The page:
Ways to Maintain a Healthy Lifestyle During Winter
If you’re like many people, the healthy resolutions you made at the beginning of the year are beginning to falter. The holidays are behind us, and the winter doldrums might be settling in. Despite having the best of intentions, it can be a struggle to stick with new year’s goals to eat healthy and exercise faithfully. Unlike the warmer months of the year, when it just seems easier to stay active and engaged, winter can tempt us to stay indoors and hibernate until spring.
Those who are loyal walkers the rest of the year might be fearful of slip-and-fall injuries during the winter. Icy, snowy weather can also create driving hazards, making traveling to a fitness club less appealing. One way to stay fit when stuck indoors is to explore a few forms of fitness you can safely engage in from the comfort of your living room.
While you’ll want to talk with your primary care doctor for specific advice, the general recommendation is to combine different types of exercise. Stretching, lightweight training, and aerobic activities that get your heart pumping all offer different and necessary health benefits.
Winter Fitness Ideas for Older Adults
Here are some suggestions to discuss with your doctor this winter.
- Indoor aerobic exercises: Engaging in aerobic exercises indoors is easier than you think. Investing in a recumbent bike is one idea. It’s generally considered safer than other types of stationary bicycles and you may find one used for a good price. The same holds true for a treadmill. Newer models are more compact and easier to fit in your house. You can use either one while enjoying your favorite morning shows. There are also free online videos that show how to work out from a seated position. The Senior Fitness with Meredith series on YouTube, which includes Senior Fitness: Seated Cardio Exercises, has earned great reviews from older adults.
- Holistic fitness activities: Yoga and Pilates are forms of exercise that nurture the body, mind, and spirit. They combine stretching with building core strength and stamina. If you aren’t as flexible as you used to be or if you have mobility challenges, these can still be good fitness activities for you. Evidence shows practicing seated chair yoga and Pilates can be just as beneficial as the original forms of these exercise programs. YouTube channels like SeniorShape Fitness are an easy, free resource to try.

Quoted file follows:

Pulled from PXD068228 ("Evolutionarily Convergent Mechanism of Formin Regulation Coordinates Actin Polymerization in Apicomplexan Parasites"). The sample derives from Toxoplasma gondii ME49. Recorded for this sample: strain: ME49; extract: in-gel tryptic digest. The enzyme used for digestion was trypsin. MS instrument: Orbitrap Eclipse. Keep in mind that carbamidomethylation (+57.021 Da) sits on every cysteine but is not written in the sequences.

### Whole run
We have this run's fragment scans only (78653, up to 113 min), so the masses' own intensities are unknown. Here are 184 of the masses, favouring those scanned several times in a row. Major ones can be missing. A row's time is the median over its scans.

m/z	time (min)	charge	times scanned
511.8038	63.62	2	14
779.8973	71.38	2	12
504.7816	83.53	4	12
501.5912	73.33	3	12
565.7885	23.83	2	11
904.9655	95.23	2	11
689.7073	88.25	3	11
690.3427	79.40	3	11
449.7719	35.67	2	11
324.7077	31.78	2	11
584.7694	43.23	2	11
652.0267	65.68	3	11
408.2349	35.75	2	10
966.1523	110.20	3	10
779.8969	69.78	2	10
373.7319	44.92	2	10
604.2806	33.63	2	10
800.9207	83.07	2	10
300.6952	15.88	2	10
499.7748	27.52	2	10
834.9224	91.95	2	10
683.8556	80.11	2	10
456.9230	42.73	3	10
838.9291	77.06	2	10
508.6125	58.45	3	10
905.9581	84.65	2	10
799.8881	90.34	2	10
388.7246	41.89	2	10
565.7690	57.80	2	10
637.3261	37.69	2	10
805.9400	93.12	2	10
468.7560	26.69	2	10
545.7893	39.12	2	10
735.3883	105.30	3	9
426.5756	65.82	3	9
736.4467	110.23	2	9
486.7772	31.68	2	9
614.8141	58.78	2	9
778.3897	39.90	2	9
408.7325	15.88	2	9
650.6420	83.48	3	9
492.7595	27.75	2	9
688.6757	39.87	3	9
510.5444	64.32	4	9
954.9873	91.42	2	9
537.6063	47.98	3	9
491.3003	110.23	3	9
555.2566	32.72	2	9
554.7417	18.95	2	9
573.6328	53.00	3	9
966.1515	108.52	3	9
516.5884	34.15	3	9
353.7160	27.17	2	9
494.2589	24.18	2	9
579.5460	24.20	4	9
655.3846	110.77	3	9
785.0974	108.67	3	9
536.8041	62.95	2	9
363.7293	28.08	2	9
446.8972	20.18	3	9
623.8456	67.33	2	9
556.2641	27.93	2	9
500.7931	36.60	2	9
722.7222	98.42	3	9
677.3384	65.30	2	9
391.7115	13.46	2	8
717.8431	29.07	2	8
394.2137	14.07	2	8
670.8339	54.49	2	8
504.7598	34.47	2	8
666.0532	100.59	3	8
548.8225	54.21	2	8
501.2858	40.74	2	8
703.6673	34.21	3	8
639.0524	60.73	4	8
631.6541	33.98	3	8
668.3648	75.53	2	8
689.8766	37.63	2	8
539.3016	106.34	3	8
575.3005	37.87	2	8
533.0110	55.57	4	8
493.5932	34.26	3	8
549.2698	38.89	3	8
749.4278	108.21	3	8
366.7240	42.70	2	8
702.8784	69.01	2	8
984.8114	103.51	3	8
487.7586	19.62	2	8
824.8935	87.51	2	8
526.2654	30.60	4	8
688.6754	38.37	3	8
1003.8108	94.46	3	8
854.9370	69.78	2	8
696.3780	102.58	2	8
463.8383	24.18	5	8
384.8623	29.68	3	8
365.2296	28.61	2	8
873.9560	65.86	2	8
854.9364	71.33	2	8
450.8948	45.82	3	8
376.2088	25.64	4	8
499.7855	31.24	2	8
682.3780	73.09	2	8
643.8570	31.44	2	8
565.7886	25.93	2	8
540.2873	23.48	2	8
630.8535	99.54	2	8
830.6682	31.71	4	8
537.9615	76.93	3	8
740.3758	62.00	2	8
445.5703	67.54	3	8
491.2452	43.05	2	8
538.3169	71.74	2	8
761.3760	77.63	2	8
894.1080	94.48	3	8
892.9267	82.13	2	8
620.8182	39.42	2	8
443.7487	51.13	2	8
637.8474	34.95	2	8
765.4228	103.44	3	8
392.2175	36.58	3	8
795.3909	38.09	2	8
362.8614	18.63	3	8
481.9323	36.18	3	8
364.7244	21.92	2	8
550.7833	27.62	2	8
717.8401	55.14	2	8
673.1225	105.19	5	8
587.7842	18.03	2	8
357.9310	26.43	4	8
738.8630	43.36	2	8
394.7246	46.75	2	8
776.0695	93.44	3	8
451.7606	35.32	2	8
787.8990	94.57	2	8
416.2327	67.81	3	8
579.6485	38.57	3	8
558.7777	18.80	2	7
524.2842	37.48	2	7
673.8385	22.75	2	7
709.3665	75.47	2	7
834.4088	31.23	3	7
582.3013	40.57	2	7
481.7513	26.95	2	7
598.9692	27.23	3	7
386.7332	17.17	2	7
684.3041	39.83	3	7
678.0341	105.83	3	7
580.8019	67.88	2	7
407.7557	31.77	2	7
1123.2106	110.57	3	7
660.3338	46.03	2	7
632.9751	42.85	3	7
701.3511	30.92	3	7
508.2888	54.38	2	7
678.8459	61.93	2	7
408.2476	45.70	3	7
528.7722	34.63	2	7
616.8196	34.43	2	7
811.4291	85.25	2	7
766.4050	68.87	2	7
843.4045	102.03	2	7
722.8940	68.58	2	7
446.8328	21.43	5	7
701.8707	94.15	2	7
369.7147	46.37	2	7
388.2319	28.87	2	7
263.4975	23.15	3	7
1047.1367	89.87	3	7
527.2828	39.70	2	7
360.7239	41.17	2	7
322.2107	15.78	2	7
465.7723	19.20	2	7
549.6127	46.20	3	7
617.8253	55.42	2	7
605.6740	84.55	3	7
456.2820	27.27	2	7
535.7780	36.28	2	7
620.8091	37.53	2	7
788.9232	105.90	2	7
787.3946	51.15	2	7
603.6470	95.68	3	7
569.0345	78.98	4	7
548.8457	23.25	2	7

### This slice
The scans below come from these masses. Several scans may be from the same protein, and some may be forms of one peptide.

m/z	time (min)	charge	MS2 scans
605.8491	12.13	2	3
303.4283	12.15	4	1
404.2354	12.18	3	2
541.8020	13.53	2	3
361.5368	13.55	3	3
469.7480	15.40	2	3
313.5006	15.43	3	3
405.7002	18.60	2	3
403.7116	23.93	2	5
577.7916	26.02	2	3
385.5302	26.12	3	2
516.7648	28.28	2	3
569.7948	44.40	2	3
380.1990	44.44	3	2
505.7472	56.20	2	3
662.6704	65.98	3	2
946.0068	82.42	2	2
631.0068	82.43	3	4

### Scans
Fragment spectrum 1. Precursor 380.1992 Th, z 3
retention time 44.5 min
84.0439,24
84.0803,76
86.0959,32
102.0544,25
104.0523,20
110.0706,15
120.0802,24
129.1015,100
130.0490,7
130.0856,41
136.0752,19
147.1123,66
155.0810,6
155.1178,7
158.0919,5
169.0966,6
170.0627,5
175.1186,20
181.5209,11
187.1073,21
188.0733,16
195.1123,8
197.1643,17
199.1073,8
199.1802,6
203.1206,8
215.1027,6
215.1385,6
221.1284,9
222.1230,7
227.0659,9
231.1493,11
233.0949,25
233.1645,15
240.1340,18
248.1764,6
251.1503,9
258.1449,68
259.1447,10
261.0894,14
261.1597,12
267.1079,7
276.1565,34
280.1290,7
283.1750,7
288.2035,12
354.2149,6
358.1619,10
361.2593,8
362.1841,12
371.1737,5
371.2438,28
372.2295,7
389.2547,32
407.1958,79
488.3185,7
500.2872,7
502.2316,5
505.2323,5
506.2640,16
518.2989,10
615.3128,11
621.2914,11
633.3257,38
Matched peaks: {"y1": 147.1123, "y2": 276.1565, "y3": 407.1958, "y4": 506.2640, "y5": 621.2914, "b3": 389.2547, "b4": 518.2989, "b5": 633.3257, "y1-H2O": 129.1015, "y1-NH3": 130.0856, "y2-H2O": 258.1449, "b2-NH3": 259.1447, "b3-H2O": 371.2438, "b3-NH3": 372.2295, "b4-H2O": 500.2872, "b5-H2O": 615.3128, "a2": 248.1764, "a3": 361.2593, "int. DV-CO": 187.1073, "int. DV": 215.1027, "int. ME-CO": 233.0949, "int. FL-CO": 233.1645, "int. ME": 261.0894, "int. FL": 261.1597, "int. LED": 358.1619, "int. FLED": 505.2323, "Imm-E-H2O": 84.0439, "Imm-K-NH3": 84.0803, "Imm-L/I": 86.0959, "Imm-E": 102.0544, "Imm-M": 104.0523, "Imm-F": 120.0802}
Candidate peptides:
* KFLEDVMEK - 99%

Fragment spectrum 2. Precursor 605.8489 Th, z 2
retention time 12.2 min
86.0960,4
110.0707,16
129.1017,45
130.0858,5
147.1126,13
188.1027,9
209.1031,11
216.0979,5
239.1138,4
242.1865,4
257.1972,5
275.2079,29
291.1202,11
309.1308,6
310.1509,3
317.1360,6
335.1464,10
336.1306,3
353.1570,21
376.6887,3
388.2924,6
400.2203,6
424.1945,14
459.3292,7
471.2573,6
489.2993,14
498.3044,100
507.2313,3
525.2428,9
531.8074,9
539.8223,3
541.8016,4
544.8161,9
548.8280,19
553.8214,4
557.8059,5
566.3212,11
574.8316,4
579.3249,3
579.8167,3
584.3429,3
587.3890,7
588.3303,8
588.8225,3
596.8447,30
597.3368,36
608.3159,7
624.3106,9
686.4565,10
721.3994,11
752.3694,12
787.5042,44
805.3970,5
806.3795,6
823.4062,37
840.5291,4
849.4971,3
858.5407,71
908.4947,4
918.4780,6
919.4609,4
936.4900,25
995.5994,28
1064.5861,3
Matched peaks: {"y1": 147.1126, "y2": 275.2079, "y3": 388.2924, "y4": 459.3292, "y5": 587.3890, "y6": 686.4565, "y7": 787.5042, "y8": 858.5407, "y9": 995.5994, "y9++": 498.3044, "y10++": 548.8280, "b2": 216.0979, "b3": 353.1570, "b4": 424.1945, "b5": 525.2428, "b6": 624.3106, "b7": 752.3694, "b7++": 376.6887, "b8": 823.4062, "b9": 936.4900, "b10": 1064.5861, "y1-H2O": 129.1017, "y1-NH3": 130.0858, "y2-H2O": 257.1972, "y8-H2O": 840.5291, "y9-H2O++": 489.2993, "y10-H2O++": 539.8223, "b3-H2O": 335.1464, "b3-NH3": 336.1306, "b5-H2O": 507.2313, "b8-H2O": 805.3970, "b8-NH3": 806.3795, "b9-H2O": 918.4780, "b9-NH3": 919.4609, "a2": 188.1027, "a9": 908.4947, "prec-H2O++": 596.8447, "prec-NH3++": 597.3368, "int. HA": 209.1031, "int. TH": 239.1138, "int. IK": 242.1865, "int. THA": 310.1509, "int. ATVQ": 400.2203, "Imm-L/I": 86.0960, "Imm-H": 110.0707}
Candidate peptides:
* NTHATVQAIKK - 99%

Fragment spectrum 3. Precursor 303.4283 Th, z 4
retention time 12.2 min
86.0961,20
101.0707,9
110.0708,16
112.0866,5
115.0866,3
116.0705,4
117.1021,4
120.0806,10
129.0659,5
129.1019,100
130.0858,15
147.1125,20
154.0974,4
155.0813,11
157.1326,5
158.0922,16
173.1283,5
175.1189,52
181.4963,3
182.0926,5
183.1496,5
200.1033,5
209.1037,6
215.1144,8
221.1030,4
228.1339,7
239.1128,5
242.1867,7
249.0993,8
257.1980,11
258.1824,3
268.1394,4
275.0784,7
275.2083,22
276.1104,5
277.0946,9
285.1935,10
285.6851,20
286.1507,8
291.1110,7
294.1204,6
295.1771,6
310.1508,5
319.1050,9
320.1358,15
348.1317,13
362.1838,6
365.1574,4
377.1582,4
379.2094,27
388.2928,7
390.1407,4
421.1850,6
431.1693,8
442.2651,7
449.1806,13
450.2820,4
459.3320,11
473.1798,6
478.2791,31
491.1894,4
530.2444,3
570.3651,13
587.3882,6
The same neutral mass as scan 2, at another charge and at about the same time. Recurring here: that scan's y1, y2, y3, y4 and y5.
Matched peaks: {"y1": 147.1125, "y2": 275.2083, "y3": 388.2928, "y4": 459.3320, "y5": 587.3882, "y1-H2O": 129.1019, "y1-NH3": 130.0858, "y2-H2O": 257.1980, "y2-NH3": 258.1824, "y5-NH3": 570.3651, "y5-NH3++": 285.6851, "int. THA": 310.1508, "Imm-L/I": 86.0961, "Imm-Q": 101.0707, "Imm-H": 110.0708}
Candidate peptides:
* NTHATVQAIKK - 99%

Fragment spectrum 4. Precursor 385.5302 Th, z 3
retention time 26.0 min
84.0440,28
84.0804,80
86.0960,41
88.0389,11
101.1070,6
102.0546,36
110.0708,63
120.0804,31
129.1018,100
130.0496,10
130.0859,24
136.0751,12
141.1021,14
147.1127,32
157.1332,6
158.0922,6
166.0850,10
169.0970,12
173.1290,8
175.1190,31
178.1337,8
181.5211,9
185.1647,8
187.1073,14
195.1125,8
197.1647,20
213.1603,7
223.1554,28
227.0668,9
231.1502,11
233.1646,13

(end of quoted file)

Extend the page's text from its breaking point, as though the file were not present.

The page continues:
- Tai chi: This ancient Chinese martial art is also a good form of fitness to try during the winter. It’s another option that improves core strength, as well as greater endurance and flexibility. Each of these also helps to lower a senior’s risk for falls. The Arthritis Foundation has free tai chi resources you can use to get started.
- Strength training: Another reality of aging is that muscle mass begins to decline. Known as sarcopenia, experts say muscle loss can start in your 30s. Working strength training into your fitness plan a few days a week can help overcome that. Resistance bands and light weights are inexpensive ways to do that. You can increase the weight or switch resistance bands as you grow stronger.
One final tip is to partner with a workout buddy this winter. Agree on which types of exercises you’ll each do on different days of the week, and check in to hold one another accountable. If you are comfortable with video chat services like Zoom or Skype, you could exercise together virtually. It might make it more fun and help you find the motivation to stay on track.
About Presbyterian Senior Living
Presbyterian Senior Living is a not-for-profit organization, fulfilling its charitable purpose and mission by providing high quality retirement choices, healthcare services and affordable residential living options for people 55 and older for more than 95 years. Headquartered in Dillsburg, Pennsylvania, Presbyterian Senior Living provides services to approximately 6,000 seniors in 30 locations in the mid-Atlantic region of Pennsylvania, Maryland, Ohio and Delaware.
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